48 pages 1 hour read

Michel Foucault

Discipline And Punish: The Birth of the Prison

Nonfiction | Book | Adult | Published in 1975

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Philosophical Context: Michel Foucault

Friedrich Nietzsche wrote On the Genealogy of Morals, a book that examined the historical evolution of morality. In this work, Nietzsche delegitimized the present by separating it from a cause-and-effect relationship with the past. His argument in On the Genealogy of Morals foreshadowed later schools of thought on moral relativity. This idea theorizes that there is no such concept as good or bad; all understandings of morality are based upon the social norms of a culture. When Michel Foucault first read Nietzsche’s work, he felt liberated from the prevailing French philosophy. Rather than viewing history through a collection of major events, each dependent on the one before it, both Nietzsche and Foucault were interested in smaller stories—those whose lives operated outside a grand narrative. Foucault was inspired to use an approach to studying history that would emphasize discontinuities and genealogies rather than connections.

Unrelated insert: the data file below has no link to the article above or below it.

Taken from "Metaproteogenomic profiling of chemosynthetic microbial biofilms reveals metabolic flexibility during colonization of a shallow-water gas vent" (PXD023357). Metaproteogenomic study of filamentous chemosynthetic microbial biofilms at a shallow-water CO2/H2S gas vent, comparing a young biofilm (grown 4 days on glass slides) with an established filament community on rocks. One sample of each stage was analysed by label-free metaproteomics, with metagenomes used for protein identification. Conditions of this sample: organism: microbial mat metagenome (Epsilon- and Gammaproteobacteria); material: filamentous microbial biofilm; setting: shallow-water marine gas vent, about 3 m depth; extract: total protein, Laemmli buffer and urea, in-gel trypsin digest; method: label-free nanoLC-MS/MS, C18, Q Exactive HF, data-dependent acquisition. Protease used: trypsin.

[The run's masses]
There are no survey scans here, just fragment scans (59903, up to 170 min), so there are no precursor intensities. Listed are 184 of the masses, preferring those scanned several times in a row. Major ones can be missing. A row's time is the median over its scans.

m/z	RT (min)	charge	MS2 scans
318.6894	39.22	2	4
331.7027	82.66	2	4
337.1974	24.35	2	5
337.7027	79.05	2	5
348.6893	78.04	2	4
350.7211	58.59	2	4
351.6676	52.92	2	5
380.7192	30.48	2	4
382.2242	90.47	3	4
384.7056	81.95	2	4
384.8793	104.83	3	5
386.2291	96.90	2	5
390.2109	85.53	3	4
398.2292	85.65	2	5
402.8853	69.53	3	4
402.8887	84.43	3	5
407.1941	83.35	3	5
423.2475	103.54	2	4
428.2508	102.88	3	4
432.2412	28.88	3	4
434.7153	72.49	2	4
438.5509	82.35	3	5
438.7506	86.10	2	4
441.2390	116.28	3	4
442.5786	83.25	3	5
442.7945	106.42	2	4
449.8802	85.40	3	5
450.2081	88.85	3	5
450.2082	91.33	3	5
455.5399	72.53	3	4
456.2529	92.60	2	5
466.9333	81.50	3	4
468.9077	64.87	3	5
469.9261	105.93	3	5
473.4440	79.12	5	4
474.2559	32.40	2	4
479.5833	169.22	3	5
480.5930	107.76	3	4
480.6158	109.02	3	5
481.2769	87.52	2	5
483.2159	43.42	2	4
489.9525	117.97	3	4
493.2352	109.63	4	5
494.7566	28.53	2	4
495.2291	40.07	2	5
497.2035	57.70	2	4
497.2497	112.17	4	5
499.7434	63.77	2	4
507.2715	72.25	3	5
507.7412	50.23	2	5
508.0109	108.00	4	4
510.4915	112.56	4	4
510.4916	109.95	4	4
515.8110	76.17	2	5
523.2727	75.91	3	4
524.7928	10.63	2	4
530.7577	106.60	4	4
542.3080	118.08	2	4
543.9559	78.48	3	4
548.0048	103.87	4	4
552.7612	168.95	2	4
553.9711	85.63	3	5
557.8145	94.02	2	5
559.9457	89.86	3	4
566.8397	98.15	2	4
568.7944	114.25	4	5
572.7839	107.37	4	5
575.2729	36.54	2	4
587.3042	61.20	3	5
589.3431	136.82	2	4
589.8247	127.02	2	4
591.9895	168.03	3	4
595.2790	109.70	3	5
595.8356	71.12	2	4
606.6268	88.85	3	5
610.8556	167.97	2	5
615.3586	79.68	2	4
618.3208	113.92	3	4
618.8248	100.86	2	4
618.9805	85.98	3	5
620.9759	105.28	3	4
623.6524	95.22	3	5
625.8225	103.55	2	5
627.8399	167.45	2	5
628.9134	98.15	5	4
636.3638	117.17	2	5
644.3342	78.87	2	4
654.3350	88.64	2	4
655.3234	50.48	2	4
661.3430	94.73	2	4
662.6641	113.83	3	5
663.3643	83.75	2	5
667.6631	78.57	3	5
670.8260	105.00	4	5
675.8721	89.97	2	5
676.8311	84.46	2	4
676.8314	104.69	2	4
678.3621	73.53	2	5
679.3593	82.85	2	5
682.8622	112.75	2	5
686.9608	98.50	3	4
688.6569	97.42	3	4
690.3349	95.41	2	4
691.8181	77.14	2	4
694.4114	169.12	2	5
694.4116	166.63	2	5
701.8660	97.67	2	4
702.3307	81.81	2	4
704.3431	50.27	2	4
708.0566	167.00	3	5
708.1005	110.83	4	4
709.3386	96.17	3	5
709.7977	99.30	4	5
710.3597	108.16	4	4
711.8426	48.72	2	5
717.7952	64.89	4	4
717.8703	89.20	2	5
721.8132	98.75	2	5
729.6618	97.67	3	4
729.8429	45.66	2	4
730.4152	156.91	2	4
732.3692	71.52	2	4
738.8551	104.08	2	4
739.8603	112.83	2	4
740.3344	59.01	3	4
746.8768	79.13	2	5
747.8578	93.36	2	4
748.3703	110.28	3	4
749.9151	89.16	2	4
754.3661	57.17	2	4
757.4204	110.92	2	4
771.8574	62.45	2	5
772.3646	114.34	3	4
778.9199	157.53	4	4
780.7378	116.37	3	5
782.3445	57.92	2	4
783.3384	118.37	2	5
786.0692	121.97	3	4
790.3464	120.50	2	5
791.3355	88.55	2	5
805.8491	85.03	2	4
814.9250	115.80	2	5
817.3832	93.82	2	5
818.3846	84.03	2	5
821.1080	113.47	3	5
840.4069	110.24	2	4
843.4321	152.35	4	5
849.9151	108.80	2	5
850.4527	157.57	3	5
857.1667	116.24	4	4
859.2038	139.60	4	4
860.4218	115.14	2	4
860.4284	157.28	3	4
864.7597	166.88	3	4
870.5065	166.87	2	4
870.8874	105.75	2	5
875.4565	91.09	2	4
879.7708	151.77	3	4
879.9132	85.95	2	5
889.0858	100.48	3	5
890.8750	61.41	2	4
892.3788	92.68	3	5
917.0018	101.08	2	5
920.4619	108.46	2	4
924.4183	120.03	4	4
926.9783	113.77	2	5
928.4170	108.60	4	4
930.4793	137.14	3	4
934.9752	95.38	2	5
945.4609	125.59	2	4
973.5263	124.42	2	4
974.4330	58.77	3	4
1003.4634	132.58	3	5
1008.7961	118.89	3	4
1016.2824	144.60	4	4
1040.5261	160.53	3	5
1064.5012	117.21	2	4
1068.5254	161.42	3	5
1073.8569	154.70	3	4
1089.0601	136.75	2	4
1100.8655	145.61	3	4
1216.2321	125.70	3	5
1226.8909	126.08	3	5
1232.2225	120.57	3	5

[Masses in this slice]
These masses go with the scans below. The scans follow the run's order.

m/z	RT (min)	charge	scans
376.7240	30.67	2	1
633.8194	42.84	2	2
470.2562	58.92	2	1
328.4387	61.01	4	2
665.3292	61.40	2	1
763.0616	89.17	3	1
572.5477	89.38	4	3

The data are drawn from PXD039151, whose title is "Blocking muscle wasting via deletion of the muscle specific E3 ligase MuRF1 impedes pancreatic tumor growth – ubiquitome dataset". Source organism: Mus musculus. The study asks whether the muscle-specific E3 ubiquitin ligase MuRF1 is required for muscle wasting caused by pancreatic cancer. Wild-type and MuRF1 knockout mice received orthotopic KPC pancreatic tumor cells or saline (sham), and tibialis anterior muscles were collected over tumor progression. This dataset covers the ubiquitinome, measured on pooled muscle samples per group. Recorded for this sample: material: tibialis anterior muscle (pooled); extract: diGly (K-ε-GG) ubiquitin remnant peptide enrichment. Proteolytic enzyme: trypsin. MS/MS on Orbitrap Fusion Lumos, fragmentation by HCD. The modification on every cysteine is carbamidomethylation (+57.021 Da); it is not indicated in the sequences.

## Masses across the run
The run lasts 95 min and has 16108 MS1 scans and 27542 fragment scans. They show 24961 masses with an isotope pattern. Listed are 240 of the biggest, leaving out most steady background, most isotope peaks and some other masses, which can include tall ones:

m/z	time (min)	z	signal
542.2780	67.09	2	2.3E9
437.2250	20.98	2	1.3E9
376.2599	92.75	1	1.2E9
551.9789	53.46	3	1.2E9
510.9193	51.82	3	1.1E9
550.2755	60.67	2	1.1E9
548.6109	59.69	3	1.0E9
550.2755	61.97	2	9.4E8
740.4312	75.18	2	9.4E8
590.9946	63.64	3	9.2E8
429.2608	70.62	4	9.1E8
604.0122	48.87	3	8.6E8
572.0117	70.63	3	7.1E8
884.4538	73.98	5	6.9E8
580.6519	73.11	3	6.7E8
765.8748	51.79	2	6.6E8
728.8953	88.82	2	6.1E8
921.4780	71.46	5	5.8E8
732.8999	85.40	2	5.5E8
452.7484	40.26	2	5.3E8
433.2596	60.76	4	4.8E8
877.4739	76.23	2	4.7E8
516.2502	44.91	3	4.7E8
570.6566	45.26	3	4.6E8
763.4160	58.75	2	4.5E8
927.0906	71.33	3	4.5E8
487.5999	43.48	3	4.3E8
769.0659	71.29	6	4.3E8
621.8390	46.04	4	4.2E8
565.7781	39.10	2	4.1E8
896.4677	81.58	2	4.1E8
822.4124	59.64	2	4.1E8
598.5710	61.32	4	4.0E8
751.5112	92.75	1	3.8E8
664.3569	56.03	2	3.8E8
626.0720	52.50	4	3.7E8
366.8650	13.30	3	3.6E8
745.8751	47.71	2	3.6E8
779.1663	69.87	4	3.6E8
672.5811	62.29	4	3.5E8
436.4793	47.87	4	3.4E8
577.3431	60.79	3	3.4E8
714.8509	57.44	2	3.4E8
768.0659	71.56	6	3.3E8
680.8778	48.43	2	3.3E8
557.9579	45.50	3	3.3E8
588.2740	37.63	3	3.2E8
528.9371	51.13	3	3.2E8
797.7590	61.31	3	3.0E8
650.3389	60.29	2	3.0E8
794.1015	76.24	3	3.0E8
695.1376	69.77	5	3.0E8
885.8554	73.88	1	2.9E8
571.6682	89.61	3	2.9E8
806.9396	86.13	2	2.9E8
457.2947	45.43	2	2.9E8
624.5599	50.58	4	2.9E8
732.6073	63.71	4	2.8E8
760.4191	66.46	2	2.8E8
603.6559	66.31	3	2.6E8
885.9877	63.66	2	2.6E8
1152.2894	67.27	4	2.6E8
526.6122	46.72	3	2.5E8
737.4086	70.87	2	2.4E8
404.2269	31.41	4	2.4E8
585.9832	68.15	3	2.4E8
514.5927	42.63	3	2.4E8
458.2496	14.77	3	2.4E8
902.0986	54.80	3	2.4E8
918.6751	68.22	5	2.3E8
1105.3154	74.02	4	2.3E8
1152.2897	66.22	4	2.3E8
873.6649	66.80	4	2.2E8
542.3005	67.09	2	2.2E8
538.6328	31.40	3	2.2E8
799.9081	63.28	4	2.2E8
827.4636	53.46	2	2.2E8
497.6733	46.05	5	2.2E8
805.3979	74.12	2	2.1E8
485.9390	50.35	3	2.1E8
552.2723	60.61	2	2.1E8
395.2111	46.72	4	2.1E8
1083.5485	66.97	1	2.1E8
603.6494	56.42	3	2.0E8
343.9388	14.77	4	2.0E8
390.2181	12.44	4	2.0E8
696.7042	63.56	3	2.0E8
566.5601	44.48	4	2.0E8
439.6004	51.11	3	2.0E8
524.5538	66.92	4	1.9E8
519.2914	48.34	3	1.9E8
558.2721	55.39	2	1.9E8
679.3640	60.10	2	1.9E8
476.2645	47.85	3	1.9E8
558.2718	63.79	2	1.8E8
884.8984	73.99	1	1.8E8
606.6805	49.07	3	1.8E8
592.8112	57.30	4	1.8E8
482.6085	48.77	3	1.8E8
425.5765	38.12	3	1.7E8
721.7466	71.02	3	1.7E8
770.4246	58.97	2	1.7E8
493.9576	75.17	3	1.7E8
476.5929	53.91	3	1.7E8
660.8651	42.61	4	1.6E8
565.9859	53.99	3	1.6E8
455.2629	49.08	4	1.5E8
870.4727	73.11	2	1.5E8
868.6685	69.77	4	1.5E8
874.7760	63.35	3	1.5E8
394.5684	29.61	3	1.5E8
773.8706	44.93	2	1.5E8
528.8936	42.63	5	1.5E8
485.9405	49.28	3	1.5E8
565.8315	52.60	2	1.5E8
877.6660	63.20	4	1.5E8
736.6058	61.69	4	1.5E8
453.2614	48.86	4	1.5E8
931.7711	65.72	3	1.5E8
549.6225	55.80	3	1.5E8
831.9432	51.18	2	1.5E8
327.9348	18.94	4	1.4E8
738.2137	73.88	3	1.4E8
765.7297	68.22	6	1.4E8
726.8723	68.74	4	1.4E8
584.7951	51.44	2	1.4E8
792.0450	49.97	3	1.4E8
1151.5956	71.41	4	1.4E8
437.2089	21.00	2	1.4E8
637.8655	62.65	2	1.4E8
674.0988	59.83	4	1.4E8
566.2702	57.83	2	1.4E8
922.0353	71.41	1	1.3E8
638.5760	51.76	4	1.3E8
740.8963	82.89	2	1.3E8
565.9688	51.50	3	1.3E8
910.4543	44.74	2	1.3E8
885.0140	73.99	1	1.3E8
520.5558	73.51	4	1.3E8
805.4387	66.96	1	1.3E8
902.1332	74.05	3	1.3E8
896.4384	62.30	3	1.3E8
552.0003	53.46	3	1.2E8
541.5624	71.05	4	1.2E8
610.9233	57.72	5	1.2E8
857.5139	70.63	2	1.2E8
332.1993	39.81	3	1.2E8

When the Enlightenment brought the Age of Reason, it excluded certain groups of people from the conversation. Foucault was interested in those who lived outside of social norms; he was fascinated with the experiences of “the other.” In his first book, Madness and Civilization, Foucault argued that people with mental illness and disabilities lived decidedly better lives prior to the 18th century, when they were put into institutions and tucked away from public life.